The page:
A: We can wind up telling our people, in effect, "It's important to me, so do it." This is what happens when top management realizes that quality is tied to things like profitability and productivity and market share. And--no small point--those things in turn tend to be tied to management bonuses, compensation plans and the like. So you can muster all the troops and announce that "Quality is essential to 'our' continuing business success." But unless it's framed in terms that resonate with people who don't spend their days sitting around conference room tables, some understandable skepticism concerning who "our" refers to might result. And if that happens, buy-in is likely to be withheld.
Q: Any other approaches to be avoided?
A: There's one I call, "More than you ever wanted to know about quality." This is what happens when we tell everyone every last glorious technical detail associated with the quality orthodoxy. Again, the quality orthodoxy has emerged as such because it's right. It works. But saying, "Quality is everybody's job" does not logically require that everybody study for a Ph.D. in modern quality methodology. Or stated somewhat more bluntly: You don't want to bore people to death about quality, because dead people tend not to have a lot of energy left over to actually effect quality progress.
The general point is this: If we don't consider how we present the concepts--how we market them intra-organizationally--we can turn people off.
Q: OK. So far you've talked about all the things not to do. But what can we do? How should quality be positioned, to use your term?
A: The challenge is to position quality in a way that resonates with people, and that means appealing to them both intellectually and viscerally. It needs to make sense as well as to feel right to them. The intellectual part is usually pretty well covered by the quality orthodoxy, those standard technologies and methodologies. It's the visceral part that gets left out.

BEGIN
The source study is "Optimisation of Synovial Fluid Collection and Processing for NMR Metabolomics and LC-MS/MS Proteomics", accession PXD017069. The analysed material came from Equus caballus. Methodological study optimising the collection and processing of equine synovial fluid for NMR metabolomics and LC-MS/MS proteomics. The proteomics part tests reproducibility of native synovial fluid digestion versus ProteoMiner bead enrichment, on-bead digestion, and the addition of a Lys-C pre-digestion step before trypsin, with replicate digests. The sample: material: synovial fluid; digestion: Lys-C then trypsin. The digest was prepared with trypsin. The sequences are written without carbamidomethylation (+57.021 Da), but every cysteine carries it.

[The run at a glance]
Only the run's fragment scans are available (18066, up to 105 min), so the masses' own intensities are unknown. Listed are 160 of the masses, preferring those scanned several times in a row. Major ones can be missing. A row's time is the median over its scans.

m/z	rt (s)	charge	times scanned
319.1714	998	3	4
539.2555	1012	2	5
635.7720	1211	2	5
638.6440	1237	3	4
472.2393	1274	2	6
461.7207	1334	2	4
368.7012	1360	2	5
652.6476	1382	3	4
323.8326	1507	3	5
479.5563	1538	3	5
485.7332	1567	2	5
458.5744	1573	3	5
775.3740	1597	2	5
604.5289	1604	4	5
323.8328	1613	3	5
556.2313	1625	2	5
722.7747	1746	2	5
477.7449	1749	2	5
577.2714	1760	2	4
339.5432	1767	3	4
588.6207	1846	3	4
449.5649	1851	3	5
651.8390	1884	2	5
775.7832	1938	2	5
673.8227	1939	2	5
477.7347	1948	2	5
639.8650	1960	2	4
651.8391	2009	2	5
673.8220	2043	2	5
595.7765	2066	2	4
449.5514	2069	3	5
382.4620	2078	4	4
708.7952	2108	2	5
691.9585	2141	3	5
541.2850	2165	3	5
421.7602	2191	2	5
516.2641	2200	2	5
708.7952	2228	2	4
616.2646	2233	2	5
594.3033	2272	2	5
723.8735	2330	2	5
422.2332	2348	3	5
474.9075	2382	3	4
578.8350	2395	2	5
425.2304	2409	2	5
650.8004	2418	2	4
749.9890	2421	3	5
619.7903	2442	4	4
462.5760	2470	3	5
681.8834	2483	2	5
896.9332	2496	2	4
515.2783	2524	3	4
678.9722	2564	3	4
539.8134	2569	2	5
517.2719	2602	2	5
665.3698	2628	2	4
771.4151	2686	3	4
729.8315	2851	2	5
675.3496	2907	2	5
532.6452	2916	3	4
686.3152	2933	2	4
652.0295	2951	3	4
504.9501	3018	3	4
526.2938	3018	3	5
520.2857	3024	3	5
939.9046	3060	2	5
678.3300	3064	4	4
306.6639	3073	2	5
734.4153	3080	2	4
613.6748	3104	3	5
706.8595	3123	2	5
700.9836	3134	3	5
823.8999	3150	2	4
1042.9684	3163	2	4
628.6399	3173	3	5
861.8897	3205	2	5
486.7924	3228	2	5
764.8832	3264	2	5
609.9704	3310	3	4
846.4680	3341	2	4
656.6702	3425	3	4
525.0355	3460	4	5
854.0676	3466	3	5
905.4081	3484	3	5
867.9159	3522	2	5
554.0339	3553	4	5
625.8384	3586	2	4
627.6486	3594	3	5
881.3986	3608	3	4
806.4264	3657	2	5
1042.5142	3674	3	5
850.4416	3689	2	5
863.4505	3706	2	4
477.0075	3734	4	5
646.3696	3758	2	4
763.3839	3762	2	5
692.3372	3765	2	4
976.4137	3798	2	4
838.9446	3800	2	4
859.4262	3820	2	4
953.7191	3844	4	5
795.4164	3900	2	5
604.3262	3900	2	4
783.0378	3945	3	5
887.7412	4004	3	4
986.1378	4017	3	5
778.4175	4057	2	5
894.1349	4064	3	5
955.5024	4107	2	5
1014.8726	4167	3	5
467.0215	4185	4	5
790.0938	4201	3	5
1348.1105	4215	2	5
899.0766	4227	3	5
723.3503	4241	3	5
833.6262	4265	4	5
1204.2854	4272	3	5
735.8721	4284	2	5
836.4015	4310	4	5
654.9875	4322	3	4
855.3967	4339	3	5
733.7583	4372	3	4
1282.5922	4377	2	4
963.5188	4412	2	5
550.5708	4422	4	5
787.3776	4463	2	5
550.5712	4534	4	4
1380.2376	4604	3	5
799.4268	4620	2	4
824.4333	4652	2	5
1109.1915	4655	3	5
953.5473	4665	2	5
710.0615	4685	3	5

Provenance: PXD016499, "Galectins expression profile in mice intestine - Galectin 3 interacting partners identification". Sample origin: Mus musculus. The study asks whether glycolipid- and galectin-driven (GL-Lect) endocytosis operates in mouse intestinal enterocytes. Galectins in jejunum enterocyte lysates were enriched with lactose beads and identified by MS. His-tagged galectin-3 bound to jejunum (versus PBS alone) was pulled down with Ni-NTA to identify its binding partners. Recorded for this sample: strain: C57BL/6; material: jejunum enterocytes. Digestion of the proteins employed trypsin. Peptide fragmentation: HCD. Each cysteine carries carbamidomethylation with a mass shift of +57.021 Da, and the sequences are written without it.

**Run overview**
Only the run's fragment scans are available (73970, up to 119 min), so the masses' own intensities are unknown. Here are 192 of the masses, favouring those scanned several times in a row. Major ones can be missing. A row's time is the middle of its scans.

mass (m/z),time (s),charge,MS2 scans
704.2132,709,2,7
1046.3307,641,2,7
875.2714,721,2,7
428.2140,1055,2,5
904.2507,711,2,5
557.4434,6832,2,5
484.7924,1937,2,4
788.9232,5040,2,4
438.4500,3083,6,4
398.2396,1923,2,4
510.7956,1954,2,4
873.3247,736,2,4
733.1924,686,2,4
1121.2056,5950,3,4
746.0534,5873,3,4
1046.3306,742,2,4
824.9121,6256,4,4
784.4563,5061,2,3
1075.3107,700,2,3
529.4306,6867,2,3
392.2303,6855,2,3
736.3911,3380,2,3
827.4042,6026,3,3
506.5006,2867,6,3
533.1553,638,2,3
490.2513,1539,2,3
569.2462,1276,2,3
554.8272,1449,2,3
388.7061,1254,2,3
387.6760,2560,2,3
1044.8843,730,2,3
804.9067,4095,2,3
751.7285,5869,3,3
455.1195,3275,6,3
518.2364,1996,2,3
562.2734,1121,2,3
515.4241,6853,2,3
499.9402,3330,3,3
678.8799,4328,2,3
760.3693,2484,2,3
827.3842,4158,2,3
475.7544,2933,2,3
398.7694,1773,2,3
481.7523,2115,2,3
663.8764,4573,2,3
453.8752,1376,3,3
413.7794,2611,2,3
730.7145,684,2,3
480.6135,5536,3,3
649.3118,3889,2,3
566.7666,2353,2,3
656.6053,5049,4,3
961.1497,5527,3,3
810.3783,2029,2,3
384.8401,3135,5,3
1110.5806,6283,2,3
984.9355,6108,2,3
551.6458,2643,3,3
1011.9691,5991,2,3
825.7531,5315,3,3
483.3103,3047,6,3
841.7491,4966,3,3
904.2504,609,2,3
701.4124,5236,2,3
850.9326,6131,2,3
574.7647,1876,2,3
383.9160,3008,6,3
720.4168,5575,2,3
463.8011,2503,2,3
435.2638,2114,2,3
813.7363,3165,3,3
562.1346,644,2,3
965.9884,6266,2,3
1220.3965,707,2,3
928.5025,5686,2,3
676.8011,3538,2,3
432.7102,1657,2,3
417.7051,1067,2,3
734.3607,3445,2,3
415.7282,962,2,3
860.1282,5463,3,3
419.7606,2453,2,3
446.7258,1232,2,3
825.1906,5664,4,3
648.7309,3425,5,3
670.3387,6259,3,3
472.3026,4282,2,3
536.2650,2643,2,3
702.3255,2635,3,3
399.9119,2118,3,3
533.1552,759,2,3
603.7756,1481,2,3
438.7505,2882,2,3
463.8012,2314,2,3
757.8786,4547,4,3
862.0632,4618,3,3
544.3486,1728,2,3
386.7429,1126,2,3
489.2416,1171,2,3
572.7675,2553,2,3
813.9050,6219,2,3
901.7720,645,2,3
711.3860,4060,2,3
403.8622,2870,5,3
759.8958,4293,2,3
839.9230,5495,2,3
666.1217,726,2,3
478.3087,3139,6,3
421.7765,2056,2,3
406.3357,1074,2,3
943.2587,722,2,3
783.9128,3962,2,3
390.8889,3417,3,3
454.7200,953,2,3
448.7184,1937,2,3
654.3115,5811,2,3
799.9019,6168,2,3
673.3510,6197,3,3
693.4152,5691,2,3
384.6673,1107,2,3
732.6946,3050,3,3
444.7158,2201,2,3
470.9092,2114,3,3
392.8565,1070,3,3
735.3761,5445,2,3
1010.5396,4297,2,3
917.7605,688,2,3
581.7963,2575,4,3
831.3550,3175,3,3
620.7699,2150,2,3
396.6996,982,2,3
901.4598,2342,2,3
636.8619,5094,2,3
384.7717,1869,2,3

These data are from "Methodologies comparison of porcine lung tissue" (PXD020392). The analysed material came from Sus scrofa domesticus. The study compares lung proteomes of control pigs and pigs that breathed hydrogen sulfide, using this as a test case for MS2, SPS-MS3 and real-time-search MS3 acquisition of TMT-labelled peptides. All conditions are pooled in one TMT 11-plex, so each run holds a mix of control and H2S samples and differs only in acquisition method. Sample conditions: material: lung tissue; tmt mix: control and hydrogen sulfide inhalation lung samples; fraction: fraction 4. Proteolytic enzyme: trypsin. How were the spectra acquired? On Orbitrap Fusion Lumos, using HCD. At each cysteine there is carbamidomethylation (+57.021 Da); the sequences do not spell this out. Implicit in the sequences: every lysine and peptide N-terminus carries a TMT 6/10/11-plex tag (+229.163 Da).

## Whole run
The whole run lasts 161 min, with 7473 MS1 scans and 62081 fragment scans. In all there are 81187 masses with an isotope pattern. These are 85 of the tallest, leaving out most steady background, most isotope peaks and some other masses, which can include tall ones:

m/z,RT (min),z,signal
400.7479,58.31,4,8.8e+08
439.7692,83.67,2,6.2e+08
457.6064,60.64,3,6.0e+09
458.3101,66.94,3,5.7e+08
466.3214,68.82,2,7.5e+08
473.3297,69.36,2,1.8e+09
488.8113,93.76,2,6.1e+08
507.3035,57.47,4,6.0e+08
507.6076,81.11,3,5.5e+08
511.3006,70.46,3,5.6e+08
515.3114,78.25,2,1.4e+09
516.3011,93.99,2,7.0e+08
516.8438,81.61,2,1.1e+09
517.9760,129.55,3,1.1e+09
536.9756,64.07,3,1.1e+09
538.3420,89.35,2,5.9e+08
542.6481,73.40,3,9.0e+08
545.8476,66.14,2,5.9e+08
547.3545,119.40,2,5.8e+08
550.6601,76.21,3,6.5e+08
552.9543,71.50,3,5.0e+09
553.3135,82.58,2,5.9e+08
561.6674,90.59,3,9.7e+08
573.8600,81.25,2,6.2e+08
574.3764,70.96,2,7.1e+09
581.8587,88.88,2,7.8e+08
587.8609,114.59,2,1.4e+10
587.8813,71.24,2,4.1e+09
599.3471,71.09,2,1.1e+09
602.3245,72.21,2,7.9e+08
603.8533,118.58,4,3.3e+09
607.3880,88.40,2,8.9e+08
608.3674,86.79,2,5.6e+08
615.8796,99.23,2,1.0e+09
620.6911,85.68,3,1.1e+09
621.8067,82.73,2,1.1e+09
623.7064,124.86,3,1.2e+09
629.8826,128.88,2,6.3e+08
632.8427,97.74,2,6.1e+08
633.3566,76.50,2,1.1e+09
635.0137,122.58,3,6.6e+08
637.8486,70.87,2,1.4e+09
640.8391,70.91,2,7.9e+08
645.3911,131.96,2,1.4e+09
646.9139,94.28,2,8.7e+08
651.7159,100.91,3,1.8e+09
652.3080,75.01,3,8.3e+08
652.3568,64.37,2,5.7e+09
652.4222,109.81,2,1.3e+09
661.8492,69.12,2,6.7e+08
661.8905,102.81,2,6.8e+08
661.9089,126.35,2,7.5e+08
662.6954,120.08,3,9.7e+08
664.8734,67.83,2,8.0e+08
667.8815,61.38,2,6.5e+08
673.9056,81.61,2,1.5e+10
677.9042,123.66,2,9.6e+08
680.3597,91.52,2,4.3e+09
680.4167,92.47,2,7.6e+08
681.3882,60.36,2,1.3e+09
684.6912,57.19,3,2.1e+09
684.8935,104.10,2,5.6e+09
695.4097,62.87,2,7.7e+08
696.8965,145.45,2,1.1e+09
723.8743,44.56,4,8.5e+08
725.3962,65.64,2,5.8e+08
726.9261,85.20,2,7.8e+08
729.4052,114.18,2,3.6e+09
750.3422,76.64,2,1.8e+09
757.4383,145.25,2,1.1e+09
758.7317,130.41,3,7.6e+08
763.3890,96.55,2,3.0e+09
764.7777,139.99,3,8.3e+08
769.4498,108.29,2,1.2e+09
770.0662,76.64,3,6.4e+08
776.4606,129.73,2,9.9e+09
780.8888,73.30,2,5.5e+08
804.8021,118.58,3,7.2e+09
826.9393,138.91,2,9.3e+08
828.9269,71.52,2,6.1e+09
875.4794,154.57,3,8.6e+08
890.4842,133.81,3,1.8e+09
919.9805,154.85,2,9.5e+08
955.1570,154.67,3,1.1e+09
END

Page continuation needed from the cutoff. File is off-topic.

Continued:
Q: How do you get to people viscerally?
A: You talk in terms that they can relate to personally. You seek out shared experiences. Look for a common denominator. That's easier to do than you might think. Because we've all had a lifetime's experience at being a customer. We know what that is and what that means and what that feels like--and "feels like" is exactly the right phrase. We know what pleases us as customers and causes us to go back for more. We know what displeases us and causes us to consider alternatives. And yet there is a real tendency to get on the job and lose that perspective. Why? Is it because people don't care or aren't committed? Because people aren't motivated to do quality work? Not a chance. It's because we care so much, we work so hard, we become so wrapped up in the details of the job that we get too narrowly focused. Our attention goes to the "how" and the "what" and we forget about the "why."
And this is where it can all come together for everyone in an organization. Because it's that shared experience as customers that can help people understand and feel why quality is so important; it's the single most powerful lever we have at our disposal to deliver the value for which our customers have paid us. And if we deliver that value, our customers will come back. If we don't, they won't.
It's just that simple a proposition in the marketplace. And just that powerful a concept within our organizations. Because we've all been customers a dozen times every day, it's the concept that enables us to make that connection between quality as an intellectual proposition and customer value as a visceral reality.
Q: So you're saying that our common experience as customers makes it easier to "sell" the concepts of quality internally?
A: Yes. You see, we've all got that lifetime of experience as customers stored up. There's energy in there. Our task is to channel it toward our improvement efforts. It's not a matter of teaching anybody anything; we all already know it--profoundly. It's a matter of making the connection, of describing it more effectively . of positioning quality as "the foundation on which to build customer value."
About the author
John Guaspari is a senior associate of the Lexington, Massachusetts-based management consulting firm Rath & Strong. The books he has written include I Know It When I See It and The Customer Connection.
Copyright 1998 by John Guaspari.
E-mail him at firstname.lastname@example.org
Visit Rath & Strong's Web site at www.rathstrong.com
Copyright 1998 by John Guaspari.